Emigrating Ethiopian Falash Mura arrive in Israel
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                  Emigrating Ethiopian Falash Mura arrive in Israel

                  Photo: Menahem Kahana in Tel Aviv, AFP Copyright 2011

                  Emigrating Ethiopian Falash Mura arrive in Israel

                  18.01.2011, Repatriation

                  A group of 175 Ethiopians who claim Jewish heritage landed in Israel on Monday, seeking to become citizens of the Jewish state, a government agency in charge of helping new immigrants said.
                  A second group of 175 of the Ethiopians, known as Falash Mura, are expected to arrive on Tuesday, Jewish Agency spokesman Michael Jankelowitz said.
                  The new immigrants will be sent to the 21 Jewish Agency "absorption centres" in Israel that specialize in dealing with Ethiopian immigrants.
                  Israel began bringing Ethiopia's Jewish community to Israel in 1984 under the Law of Return, which guarantees citizenship to all Jews. That operation was largely completed by 1991.
                  But the Falash Mura are not considered Jewish under the faith's strict rules because their ancestors converted to Christianity, many of them under duress, in the 18th and 19th centuries.
                  Some have relatives within the Ethiopian Jewish community living in Israel, but they are not eligible to join them under the Law of Return.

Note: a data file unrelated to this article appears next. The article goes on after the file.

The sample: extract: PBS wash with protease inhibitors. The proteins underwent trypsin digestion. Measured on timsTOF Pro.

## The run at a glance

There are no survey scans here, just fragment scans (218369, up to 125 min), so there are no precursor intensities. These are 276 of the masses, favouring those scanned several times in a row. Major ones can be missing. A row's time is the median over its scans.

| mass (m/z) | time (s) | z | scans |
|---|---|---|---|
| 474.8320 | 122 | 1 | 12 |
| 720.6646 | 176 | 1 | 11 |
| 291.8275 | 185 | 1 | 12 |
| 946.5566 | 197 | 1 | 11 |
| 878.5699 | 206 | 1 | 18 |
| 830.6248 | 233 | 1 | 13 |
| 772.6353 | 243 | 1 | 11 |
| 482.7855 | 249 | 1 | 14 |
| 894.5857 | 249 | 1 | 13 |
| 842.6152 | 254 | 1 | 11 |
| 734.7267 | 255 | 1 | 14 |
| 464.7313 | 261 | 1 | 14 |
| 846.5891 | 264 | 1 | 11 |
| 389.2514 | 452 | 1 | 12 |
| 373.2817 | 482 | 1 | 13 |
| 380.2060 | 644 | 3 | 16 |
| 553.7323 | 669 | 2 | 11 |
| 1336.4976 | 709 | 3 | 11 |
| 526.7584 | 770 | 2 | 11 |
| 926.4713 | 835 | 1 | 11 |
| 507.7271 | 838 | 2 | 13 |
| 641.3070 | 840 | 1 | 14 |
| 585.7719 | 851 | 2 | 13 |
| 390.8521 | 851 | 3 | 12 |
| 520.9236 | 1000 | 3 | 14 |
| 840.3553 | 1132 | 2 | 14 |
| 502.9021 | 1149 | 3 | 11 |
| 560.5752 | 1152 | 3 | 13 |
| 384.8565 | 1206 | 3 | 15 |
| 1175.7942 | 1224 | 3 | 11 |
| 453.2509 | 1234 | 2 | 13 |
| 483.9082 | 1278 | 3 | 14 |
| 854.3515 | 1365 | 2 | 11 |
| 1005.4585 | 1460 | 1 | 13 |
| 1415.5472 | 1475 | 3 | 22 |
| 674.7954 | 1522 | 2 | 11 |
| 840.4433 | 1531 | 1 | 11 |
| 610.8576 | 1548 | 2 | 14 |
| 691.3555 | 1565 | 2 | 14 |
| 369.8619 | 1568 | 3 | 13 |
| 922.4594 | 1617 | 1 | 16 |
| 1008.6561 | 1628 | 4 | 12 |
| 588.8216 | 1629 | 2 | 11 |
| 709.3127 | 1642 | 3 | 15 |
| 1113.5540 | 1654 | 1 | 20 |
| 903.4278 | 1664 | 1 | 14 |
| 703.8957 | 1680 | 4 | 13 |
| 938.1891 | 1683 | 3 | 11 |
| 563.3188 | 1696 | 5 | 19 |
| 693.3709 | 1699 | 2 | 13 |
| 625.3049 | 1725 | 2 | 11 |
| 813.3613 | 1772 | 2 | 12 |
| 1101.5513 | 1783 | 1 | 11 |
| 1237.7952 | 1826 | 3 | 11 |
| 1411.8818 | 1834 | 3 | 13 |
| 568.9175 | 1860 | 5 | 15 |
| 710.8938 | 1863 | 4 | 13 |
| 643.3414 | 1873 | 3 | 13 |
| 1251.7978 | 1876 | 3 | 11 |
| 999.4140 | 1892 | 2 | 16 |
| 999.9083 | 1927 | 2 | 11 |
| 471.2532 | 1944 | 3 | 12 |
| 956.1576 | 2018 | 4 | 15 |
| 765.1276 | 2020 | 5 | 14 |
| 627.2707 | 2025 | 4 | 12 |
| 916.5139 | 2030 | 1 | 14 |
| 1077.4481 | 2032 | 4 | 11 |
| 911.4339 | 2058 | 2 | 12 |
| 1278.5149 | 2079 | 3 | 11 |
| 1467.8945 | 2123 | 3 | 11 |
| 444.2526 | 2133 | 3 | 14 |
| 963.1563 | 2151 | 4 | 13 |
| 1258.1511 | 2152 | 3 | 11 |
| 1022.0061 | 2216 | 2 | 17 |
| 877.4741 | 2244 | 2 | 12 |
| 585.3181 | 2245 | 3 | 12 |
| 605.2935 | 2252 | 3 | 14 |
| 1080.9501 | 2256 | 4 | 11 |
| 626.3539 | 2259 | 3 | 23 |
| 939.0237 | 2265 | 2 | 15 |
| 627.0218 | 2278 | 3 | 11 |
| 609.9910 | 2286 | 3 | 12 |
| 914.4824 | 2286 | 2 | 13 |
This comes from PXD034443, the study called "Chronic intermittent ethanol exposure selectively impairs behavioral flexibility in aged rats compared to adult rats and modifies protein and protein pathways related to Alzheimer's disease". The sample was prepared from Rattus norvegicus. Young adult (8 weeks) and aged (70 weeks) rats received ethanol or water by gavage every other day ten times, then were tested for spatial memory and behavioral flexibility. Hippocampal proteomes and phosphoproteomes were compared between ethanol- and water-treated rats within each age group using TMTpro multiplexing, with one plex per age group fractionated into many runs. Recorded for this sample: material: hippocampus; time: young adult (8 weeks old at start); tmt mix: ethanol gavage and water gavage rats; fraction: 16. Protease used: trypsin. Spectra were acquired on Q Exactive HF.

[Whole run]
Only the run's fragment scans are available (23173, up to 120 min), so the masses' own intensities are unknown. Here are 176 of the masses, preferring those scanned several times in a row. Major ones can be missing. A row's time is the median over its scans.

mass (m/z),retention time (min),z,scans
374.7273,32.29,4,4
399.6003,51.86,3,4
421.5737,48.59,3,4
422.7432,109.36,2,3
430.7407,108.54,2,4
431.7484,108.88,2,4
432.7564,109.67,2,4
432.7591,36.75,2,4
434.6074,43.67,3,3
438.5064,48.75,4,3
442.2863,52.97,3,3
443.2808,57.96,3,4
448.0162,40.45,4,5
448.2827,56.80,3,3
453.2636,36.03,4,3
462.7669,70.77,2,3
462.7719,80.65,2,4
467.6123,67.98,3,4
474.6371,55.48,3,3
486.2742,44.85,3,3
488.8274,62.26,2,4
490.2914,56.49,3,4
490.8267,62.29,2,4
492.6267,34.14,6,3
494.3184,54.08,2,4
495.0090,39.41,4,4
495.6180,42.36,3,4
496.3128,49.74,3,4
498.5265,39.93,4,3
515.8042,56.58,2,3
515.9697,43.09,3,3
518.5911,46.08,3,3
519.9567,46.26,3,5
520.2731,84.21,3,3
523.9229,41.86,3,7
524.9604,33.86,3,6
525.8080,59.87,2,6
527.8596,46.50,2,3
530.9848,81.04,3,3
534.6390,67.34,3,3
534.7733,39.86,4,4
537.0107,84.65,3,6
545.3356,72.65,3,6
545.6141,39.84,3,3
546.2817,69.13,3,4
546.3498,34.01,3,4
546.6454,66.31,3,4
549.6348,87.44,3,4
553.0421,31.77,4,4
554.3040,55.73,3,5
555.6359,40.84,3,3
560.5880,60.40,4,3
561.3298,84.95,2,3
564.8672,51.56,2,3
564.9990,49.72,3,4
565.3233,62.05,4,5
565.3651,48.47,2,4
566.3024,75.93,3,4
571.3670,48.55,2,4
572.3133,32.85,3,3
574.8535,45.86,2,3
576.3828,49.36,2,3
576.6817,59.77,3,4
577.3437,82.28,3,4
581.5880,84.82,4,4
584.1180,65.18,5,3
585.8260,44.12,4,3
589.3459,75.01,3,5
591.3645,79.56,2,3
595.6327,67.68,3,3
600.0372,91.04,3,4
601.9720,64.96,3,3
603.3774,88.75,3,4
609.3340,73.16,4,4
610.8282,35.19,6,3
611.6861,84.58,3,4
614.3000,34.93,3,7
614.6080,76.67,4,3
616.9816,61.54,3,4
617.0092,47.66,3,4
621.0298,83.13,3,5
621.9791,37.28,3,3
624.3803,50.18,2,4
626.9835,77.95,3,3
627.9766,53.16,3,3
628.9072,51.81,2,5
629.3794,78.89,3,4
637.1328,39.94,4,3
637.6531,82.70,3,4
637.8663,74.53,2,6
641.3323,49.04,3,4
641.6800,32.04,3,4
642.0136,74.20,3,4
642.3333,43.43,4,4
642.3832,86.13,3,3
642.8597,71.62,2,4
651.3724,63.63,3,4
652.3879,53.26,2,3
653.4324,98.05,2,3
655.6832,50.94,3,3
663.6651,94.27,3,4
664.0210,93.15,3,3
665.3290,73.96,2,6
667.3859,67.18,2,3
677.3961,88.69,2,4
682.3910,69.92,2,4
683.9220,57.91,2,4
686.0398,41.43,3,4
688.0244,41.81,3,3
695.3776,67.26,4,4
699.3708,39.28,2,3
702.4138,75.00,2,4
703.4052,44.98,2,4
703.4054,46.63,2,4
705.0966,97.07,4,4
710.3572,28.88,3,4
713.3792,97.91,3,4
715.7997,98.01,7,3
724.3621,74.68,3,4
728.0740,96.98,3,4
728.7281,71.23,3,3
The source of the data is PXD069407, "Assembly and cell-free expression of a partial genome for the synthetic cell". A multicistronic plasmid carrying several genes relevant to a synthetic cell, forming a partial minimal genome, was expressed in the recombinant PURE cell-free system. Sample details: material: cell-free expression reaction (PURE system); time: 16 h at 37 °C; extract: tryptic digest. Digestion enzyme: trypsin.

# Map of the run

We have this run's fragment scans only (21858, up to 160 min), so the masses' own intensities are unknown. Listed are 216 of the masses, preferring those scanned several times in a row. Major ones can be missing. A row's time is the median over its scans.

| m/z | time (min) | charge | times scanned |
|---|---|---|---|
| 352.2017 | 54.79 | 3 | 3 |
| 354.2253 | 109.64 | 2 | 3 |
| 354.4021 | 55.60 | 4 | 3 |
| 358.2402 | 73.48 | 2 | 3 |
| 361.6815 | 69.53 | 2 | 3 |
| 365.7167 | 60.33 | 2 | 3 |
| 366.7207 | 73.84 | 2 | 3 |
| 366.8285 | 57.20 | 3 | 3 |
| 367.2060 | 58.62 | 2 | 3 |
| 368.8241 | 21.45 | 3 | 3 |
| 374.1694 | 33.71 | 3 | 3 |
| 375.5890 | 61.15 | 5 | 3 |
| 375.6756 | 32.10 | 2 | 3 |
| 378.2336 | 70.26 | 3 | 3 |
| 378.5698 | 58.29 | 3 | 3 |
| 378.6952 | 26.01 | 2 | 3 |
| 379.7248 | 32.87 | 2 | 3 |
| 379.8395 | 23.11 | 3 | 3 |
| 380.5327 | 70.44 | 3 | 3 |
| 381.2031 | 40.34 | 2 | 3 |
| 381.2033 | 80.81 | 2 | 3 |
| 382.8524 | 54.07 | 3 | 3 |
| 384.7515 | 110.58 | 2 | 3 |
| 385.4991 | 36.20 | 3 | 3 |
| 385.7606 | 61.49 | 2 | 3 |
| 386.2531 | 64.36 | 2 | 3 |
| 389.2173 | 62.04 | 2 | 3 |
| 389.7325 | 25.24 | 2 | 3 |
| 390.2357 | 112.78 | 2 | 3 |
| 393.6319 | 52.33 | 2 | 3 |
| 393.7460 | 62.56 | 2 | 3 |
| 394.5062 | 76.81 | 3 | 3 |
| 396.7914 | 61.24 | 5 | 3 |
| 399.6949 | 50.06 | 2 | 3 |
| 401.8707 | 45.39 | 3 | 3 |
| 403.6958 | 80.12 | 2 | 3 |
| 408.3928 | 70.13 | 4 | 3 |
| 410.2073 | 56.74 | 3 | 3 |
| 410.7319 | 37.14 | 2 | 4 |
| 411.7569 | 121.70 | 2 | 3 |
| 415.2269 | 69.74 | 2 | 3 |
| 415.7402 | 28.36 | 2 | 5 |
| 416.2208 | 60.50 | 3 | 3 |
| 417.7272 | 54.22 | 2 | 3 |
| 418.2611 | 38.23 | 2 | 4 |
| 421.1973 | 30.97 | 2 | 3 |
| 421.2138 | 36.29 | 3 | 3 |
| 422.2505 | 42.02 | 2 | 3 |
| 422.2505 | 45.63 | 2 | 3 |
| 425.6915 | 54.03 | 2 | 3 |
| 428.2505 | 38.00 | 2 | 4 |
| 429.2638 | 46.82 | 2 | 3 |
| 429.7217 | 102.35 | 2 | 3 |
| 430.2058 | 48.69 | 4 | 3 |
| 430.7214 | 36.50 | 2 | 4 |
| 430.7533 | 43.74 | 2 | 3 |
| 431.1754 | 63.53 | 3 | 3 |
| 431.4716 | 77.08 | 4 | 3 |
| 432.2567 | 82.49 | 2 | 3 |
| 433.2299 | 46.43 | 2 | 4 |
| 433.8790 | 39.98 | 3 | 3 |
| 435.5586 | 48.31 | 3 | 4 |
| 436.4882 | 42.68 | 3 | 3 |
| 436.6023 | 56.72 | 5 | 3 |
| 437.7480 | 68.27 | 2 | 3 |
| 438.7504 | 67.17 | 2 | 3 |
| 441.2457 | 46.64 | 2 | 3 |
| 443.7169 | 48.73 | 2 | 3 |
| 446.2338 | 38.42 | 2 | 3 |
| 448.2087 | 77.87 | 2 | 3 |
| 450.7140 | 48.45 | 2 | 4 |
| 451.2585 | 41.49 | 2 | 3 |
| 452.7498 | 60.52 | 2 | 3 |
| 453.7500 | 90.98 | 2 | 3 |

In order to emigrate to Israel, they must demonstrate a matrilineal Jewish heritage, and agree to convert to Judaism within two years of arriving here, Jankelowitz said.
                  Successive Israeli governments have authorised the immigration of some 11,000 Falash Mura. Those arriving Monday and Tuesday are the last members of a group of 3,000 who received permission to come to Israel two years ago.
                  Their arrival had been held up by an airline dispute between Israel and Ethiopia, but a solution was reached that will allow the first members of a final group to begin emigrating to Israel in February.
                  Israel's cabinet authorized the immigration of the 8,000-strong group in November, citing their difficult living conditions in Ethiopia
                  Some 100,000 Ethiopian Jews now live in Israel.